While a growing number of restaurants are starting to provide detailed nutrient information to consumers about their menu items, one recent study is questioning the accuracy of these numbers.
Researchers from Tufts University in Boston analyzed the calorie content of 18 dishes from sit-down restaurants, 11 dishes from fast food restaurants and 10 frozen meals from the supermarket, and compared their analysis to the nutrient information provided by the restaurants, or products. Overall, researchers found the calorie content information provided by the restaurants and food manufacturers was 18 percent less than the researcher’s calorie content analysis. In fact, researchers even found two side dishes that exceeded the reported calorie content by a whopping 200 calories.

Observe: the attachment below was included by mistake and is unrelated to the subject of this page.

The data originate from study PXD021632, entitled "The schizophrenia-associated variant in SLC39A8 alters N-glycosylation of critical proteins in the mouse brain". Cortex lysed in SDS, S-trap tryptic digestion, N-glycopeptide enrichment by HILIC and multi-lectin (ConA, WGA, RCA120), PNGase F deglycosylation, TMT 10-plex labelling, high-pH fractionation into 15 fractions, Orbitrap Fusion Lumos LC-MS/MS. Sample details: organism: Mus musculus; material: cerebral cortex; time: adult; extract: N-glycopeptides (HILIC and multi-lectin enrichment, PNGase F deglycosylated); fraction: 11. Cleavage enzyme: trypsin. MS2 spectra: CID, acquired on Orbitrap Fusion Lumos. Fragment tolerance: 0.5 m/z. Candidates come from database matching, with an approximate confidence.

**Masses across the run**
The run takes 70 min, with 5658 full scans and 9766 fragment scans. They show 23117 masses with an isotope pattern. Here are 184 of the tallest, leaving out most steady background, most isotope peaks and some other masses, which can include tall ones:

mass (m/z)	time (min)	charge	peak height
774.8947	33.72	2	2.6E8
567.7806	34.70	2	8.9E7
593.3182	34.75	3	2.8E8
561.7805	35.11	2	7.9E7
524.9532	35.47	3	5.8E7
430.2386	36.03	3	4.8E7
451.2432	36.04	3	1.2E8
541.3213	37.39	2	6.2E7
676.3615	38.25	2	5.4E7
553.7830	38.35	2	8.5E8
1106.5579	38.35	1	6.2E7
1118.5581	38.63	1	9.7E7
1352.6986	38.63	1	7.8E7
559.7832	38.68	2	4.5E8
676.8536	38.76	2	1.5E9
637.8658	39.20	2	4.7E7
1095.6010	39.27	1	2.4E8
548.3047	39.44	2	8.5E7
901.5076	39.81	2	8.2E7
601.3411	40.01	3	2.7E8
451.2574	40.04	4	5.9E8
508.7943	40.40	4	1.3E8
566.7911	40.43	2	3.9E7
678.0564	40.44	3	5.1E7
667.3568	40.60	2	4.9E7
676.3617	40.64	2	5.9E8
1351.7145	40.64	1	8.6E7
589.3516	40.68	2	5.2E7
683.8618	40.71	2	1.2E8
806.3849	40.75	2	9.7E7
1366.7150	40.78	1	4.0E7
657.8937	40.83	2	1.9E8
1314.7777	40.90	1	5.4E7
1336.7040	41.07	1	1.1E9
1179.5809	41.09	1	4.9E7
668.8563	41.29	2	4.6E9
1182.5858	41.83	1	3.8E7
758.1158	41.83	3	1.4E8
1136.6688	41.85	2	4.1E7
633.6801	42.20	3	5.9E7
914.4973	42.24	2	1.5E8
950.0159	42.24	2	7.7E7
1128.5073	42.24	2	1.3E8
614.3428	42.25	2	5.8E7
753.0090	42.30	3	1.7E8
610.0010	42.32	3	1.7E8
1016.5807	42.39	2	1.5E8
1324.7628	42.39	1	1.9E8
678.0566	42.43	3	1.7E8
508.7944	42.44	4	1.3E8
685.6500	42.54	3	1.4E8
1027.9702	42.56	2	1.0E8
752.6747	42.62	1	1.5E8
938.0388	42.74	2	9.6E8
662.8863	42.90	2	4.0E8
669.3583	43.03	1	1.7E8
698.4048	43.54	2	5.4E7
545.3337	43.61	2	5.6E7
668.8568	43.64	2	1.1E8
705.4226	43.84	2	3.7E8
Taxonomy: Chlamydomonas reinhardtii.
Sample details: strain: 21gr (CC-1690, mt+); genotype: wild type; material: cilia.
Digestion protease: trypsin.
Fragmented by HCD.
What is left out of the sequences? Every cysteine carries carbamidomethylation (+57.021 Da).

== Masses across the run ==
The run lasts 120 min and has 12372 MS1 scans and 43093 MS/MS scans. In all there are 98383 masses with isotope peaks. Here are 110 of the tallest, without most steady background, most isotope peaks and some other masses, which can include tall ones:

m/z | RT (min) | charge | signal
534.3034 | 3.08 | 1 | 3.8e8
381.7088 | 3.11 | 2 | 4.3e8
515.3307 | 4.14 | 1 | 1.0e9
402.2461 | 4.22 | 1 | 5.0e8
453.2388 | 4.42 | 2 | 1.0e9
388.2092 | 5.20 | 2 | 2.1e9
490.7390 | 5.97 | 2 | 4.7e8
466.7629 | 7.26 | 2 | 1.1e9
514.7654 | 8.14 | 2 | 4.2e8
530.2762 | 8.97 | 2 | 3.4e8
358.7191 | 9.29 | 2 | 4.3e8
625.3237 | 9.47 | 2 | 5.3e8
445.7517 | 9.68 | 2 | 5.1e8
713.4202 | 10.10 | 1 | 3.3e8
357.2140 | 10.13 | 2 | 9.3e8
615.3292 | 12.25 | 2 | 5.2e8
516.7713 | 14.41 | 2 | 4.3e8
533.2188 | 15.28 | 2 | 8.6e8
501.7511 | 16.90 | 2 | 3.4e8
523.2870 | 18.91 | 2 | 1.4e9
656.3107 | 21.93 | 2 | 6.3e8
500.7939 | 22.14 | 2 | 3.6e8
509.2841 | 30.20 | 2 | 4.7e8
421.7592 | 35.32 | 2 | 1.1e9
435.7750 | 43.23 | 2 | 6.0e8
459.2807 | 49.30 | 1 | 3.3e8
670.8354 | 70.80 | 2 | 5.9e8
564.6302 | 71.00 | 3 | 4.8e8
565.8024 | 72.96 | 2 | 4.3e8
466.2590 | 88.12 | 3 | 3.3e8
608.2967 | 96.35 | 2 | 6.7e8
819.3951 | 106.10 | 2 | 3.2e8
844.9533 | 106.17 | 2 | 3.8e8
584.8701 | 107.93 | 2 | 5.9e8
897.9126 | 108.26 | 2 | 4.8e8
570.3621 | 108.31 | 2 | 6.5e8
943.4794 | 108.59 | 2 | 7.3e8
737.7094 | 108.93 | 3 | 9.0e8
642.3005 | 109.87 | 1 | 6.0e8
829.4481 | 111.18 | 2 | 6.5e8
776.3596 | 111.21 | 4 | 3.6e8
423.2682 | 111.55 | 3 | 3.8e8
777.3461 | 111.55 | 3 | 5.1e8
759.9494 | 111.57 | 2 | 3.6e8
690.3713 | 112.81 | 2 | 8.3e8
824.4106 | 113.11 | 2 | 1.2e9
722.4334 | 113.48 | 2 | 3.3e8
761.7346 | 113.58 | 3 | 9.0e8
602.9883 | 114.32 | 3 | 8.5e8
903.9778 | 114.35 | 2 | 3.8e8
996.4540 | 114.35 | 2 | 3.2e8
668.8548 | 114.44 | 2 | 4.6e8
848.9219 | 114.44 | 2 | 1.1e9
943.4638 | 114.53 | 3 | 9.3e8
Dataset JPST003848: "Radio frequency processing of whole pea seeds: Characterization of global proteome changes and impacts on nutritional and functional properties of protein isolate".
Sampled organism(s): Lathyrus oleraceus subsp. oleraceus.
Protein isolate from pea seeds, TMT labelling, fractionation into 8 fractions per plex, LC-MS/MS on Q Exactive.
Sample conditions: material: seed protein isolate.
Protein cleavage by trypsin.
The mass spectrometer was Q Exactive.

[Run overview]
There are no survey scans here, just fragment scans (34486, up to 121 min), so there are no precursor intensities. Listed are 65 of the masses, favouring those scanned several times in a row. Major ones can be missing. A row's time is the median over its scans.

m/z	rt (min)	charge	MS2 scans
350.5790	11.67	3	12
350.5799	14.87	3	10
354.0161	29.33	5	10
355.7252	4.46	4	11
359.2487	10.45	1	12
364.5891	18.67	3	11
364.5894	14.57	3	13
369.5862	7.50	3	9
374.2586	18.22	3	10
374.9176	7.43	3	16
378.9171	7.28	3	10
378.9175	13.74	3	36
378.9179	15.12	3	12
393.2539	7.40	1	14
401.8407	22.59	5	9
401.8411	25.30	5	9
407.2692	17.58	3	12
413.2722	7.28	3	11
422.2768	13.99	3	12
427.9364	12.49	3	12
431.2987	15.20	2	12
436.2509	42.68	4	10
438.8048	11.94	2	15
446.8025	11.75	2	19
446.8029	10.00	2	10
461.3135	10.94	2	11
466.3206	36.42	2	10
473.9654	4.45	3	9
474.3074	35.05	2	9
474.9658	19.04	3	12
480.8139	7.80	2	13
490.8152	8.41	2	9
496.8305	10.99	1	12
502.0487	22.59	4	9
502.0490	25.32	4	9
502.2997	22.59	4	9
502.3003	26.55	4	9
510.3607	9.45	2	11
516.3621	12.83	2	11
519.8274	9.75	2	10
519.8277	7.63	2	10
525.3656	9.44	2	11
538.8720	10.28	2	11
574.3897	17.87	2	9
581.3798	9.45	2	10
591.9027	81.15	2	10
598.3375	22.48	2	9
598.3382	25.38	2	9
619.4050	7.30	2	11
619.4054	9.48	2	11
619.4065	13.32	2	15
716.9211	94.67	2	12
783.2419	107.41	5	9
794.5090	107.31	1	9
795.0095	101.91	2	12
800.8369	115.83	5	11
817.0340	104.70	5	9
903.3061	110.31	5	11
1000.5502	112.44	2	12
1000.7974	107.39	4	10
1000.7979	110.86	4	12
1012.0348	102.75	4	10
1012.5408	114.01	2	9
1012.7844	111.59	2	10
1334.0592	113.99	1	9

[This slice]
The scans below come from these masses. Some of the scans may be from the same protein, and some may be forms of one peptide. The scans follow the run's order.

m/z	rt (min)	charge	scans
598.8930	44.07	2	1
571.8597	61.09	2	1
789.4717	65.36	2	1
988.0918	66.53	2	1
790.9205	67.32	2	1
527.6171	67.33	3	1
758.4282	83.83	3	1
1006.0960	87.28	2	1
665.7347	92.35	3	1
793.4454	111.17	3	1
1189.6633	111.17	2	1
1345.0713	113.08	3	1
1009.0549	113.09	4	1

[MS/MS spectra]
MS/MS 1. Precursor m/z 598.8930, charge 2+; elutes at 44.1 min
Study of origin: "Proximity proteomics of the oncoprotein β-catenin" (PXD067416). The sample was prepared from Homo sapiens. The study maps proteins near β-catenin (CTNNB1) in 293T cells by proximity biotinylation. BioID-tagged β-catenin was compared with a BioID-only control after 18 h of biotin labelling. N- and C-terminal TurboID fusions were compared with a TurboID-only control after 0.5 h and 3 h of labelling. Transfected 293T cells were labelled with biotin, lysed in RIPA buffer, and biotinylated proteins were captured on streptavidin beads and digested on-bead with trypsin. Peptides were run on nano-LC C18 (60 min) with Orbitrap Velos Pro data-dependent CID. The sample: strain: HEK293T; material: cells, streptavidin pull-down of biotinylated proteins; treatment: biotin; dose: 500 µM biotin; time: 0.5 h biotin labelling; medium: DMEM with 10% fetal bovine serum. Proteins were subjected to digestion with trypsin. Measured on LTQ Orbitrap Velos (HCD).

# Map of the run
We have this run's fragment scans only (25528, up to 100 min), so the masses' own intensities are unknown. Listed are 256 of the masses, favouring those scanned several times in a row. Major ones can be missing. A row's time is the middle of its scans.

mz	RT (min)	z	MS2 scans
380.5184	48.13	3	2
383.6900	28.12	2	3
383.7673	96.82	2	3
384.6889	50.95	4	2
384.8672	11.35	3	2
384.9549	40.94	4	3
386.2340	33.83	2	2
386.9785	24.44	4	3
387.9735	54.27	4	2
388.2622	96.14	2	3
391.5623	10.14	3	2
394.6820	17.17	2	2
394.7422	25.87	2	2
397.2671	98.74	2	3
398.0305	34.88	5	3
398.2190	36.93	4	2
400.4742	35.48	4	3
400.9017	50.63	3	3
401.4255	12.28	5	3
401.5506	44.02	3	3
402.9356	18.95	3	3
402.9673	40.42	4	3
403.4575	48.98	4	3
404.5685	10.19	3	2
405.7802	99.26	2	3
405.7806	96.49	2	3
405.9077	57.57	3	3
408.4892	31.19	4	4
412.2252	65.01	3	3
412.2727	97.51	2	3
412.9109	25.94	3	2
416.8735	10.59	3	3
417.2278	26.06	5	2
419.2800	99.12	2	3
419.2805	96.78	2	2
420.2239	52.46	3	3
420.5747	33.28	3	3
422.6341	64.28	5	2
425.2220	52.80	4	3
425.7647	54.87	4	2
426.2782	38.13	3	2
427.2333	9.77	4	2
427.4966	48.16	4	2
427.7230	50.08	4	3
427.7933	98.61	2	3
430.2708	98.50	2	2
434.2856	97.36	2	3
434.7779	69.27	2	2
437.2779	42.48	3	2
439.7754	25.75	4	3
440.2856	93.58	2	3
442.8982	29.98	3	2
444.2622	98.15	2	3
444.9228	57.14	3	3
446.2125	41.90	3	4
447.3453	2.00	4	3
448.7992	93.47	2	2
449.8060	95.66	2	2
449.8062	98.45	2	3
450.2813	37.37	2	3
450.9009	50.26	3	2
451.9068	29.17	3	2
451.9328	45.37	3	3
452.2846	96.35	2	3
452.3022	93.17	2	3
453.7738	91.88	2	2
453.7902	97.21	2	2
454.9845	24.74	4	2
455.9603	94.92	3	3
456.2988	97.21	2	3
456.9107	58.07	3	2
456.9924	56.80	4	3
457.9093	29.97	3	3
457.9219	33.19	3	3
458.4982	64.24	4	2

So what’s the source of all those extra calories? Researchers report in the January issue of the American Dietetic Association that everything from discrepancies in serving size, to free side dishes likely accounted for the extra calories.
All research on this web site is the property of Leslie Beck Nutrition Consulting Inc. and is protected by copyright. Keep in mind that research on these matters continues daily and is subject to change. The information presented is not intended as a substitute for medical treatment. It is intended to provide ongoing support of your healthy lifestyle practices.